Apple preps 23 October $249 iPad mini as iPhone 5 beats Galaxy III

We seem a way from peace in the smartphone wars. Apple [AAPL] will introduce its 7.85-inch, $249, iBook-focused iPad mini at a special event on October 23. Meanwhile its relationship with Samsung continues to decline, even as the quantity of Web traffic generated by the iPhone 5 eclipses that created by Galaxy III users. 


Apple beats the Galaxy

The iPhone 5 has set new records and is already trouncing Samsung’s flagship smartphone product when it comes to real-world usage. In just three weeks iPhone 5-generated Web traffic is already higher than that generated by Samsung Galaxy SIII users, according to mobile ad network, Chitika Insights.

"This latest shift in the mobile ecosystem is not welcome news for Samsung which has positioned its device as a direct competitor to the iPhone 5,” Chitika observes.

This once again suggests that with a few exceptions to prove the rule, the majority of Android users don’t make full use of their devices, reflecting the fragmentation that afflicts that ecosystem. 

When building Android apps, developers tend to focus only on the high-end Android handsets, meaning most users of those devices get a cut-down smartphone experience, one which could actually reduce consumer expectation of smartphones in general.

While optimizing online content for both devices is still the smart move for businesses targeting mobile consumers, this comparison emphasizes iPhone users still being the most active -- and hence marketable -- users of the mobile Web,” writes Chitika

This drives app developers to favor working with Apple’s platforms, creating a busy ecosystem itself buoyed by regular free software updates which work with all current iDevices.

The $249 iPad mini

Apple will attempt to exploit the active nature of its users when it introduces its iPad mini later this month. The device will be aimed at smaller tablets such as the Kindle Fire, and its introduction will see Apple focus on iBooks. 

The launch should also see Apple ship the latest version of iTunes, this seems likely to offer new iBook-supporting features designed to boost iPad and iPad mini (iBook?) sales over the holiday period.

Apple executive Eddy Cue said in an email released during the Apple v. Samsung trial that he: "Found email, books, Facebook and video very compelling" on a 7-inch Samsung Galaxy tablet.

Apple has been expected to introduce the iPad mini at an aggressive price. Now it seems the device will cost from €249 in Europe. If the company stays in line with the cost of the existing iPad, this suggests you’ll be able to pick up an iPad mini at prices from $249 in the US. This will create a nightmare for competitors in the tablet space at the cost of a few lost iPod touch sales.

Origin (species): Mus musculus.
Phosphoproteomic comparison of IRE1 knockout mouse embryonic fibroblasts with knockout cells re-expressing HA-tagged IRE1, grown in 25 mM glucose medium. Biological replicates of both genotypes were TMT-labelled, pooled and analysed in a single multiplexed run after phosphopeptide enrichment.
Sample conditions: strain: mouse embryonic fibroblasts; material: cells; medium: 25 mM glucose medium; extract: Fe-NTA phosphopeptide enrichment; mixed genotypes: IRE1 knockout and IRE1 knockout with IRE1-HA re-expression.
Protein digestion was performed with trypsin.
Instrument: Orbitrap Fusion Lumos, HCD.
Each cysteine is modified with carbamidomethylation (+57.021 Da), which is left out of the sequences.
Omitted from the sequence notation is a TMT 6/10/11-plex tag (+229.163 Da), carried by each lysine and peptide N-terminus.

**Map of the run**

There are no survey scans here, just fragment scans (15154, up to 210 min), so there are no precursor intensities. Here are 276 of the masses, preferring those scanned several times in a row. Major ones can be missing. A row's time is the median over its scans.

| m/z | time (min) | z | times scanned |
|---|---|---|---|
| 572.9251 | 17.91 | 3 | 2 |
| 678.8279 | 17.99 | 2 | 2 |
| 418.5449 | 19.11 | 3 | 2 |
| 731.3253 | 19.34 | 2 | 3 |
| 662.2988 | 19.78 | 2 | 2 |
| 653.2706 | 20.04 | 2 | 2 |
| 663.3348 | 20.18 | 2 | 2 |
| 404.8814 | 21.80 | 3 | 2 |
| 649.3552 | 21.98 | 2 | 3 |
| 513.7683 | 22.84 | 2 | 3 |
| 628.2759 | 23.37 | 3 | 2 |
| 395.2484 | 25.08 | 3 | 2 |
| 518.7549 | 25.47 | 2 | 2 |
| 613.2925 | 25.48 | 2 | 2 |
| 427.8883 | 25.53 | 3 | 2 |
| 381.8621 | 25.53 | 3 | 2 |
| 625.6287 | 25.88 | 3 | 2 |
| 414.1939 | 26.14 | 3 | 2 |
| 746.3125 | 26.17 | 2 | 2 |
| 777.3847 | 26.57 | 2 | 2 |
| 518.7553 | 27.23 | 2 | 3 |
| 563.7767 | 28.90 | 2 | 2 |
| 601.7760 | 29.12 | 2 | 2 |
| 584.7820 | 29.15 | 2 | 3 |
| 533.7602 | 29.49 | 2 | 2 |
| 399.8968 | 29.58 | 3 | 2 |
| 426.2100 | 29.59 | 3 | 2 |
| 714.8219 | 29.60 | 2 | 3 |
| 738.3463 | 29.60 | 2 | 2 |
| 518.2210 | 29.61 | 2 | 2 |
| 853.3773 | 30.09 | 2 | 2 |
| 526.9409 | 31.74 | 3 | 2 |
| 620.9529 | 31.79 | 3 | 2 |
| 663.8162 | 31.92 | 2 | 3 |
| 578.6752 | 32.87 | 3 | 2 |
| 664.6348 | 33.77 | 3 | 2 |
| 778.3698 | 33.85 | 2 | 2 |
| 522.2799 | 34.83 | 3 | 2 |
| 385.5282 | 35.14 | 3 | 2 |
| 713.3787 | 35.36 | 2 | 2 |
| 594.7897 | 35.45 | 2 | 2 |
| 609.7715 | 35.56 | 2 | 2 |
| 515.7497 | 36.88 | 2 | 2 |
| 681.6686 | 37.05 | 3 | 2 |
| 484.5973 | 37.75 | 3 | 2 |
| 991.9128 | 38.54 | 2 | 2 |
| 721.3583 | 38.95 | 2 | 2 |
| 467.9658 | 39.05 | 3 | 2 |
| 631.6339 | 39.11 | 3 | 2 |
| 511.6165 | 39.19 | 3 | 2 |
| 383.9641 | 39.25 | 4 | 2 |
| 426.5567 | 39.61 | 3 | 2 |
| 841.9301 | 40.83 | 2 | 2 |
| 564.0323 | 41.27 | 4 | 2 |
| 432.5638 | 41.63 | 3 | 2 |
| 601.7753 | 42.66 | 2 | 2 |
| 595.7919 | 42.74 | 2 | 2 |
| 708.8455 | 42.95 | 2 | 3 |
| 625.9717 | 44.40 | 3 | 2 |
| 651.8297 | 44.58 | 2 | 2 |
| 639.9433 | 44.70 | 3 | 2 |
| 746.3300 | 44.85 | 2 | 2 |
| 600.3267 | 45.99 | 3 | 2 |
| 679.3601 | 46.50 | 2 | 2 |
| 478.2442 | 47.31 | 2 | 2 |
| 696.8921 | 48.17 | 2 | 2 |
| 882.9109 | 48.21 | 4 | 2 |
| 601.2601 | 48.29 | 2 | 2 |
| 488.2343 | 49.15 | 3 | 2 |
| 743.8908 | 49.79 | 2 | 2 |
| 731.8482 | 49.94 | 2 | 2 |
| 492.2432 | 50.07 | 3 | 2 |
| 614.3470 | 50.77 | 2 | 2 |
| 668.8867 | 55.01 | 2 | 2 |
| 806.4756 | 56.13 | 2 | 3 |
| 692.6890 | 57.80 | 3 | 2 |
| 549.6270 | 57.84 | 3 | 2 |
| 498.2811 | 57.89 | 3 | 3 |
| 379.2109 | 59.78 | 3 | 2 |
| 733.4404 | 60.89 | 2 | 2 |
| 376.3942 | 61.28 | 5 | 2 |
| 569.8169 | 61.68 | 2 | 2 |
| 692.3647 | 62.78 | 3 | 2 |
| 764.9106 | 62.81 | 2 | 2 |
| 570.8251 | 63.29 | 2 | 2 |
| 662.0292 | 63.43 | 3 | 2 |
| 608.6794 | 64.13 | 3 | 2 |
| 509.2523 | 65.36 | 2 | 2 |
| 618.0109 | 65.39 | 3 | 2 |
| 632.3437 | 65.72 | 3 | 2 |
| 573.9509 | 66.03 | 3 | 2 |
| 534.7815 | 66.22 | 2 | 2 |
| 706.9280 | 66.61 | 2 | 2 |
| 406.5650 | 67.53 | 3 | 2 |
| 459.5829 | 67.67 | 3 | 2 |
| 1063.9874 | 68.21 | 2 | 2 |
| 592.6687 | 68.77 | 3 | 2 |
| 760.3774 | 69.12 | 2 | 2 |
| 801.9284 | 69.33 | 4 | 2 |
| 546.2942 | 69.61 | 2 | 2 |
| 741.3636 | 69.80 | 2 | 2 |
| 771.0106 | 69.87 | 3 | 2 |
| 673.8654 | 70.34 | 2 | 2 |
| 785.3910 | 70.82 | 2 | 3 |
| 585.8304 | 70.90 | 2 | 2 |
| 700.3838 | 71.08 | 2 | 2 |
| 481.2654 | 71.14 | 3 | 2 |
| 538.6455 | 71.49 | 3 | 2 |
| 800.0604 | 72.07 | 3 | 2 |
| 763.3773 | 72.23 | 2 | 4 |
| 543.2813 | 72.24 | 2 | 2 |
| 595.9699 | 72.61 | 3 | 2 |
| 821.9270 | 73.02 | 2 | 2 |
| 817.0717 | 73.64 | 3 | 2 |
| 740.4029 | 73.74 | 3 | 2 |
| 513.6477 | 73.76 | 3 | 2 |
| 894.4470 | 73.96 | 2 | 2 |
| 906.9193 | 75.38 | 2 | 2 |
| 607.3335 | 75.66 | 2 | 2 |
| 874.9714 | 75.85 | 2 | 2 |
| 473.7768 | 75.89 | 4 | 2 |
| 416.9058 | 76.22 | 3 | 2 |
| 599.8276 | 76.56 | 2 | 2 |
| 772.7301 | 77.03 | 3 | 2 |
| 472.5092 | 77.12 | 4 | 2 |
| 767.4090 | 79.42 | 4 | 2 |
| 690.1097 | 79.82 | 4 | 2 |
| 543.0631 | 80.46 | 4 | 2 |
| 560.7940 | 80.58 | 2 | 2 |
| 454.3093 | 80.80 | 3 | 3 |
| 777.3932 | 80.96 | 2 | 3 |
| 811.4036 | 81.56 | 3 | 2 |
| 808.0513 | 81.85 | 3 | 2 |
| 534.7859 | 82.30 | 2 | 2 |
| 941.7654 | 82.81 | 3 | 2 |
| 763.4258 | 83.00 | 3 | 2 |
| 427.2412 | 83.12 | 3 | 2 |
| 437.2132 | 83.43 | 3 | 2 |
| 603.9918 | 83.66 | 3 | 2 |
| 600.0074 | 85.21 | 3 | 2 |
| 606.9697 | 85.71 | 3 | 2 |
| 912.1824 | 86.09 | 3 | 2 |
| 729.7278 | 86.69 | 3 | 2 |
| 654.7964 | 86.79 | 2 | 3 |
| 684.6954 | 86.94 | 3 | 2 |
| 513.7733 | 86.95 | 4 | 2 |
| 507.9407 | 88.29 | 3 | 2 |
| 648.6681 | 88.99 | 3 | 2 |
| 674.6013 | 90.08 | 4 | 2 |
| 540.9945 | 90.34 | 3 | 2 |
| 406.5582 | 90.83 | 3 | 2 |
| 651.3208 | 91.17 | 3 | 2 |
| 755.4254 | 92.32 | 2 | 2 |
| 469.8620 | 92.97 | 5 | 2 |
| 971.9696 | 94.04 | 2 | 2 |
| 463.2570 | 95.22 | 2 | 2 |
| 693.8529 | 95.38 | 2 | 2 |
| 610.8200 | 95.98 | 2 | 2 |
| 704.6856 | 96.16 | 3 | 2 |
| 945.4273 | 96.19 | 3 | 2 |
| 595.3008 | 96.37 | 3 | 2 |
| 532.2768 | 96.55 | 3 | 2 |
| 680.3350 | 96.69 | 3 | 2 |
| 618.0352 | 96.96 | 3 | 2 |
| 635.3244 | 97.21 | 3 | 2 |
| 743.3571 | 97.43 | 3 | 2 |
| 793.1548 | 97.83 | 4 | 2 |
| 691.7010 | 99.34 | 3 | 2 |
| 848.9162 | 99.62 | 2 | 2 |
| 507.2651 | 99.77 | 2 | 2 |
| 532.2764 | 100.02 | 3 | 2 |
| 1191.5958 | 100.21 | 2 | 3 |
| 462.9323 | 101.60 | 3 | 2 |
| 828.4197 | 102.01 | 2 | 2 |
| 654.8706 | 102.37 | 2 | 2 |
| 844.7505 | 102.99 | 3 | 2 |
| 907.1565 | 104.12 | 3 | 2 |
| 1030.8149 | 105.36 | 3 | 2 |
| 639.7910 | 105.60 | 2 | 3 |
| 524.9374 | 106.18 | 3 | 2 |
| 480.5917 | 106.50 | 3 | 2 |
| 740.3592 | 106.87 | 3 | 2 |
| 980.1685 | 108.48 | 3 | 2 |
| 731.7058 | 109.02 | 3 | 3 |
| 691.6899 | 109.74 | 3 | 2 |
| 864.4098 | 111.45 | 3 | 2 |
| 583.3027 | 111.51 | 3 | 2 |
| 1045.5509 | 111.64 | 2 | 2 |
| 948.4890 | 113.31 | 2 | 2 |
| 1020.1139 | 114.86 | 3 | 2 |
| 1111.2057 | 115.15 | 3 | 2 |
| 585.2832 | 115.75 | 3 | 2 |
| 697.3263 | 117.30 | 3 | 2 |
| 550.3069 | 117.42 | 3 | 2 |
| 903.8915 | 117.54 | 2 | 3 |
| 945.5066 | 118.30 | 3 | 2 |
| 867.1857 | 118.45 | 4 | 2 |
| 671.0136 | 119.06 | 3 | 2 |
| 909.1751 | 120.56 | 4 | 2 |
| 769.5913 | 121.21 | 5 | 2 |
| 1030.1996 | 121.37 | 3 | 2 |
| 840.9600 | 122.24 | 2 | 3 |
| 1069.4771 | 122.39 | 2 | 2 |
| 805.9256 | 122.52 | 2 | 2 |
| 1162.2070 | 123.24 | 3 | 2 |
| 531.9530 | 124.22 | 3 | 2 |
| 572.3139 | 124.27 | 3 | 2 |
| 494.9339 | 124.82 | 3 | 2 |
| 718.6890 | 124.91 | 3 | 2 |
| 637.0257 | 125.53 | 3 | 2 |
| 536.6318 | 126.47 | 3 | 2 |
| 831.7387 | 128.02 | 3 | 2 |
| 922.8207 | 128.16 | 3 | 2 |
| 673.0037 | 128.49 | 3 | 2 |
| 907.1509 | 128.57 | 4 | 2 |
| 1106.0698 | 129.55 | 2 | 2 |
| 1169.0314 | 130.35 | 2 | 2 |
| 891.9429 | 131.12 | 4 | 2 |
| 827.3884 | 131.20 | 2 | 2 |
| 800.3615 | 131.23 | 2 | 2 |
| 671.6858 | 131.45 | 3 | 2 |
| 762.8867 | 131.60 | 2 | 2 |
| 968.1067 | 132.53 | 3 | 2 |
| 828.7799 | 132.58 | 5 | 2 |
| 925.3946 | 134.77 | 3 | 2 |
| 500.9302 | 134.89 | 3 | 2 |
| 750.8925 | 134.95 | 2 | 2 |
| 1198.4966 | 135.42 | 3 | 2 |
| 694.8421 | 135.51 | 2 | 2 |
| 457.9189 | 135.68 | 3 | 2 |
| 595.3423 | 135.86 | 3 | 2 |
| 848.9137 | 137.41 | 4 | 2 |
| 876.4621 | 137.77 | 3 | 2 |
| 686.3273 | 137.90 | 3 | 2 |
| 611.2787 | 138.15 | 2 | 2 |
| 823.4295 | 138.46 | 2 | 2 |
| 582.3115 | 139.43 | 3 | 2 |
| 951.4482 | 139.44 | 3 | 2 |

The latest reports suggest the iPad mini and iTunes release will be accompanied by the introduction of the long-expected 13-inch MacBook Pro with Retina Display at the event on October 23.

Follow the money

The big loser across all these launches will be Samsung. Apple has been that company’s biggest customer for many years, indeed the iPhone maker once took a $100 million investment in the Korean company to help it build its display manufacturing lines. 

History will eventually show how things changed between the two firms subsequent to Samsung’s seeming emulation of Apple’s designs when it introduced its own competing smartphones and tablet devices. 

History will also show how that company then declined Apple’s attempts to reach a peaceful settlement, forcing Apple to take its case to the courts. Samsung meanwhile attempts to portray itself as a blameless victim of Apple’s litigious ways, while refusing to accept that it bought these actions on itself by its refusal to reach a deal with its old partner.

There’s always been talk that Samsung keeps its manufacturing business separate from its mobile arm in an attempt to keep the Apple supply side of its business sandboxed from the Apple competing side. This slim guarantee of business probity means Samsung continues to manufacture chips for Apple devices, but this relationship won’t continue beyond 2013.

The relationship between Apple and Samsung has moved from "love-hate" to simply "hate-hate," according to a new report, which indicates that Apple is doing all it can to cut ties with its fierce rival,” writes AppleInsider this morning.

Apple will not use Samsung technology in its processors with the current A6 chip being the first all-Apple design introduced yet. Samsung is at present the only manufacturer in the world that can keep pace with Apple’s demands, but TSMC will be on stream to replace Samsung in 2013.

"There are three types of chip clients," a Samsung source told The Korea Times. "Some want us to handle everything from chip design, architecture and manufacturing. Some want us to just design and manufacture. Some wants us to just make the chips. Apple is now the third type."

"It appears that Samsung is losing its multibillion dollar partnership as Apple has been its biggest parts client," said Park Hyun, a senior analyst at Tongyang Securities.

Summing up at this point in the smartphone wars, Apple is preparing to consolidate its hold on the tablet market with a low-priced device; the iPhone 5 is selling in record numbers to switched-on consumers who want to get the smartphone experience they think they are paying for; and Samsung’s about to lose billions of dollars in business as iDevice chip manufacturer.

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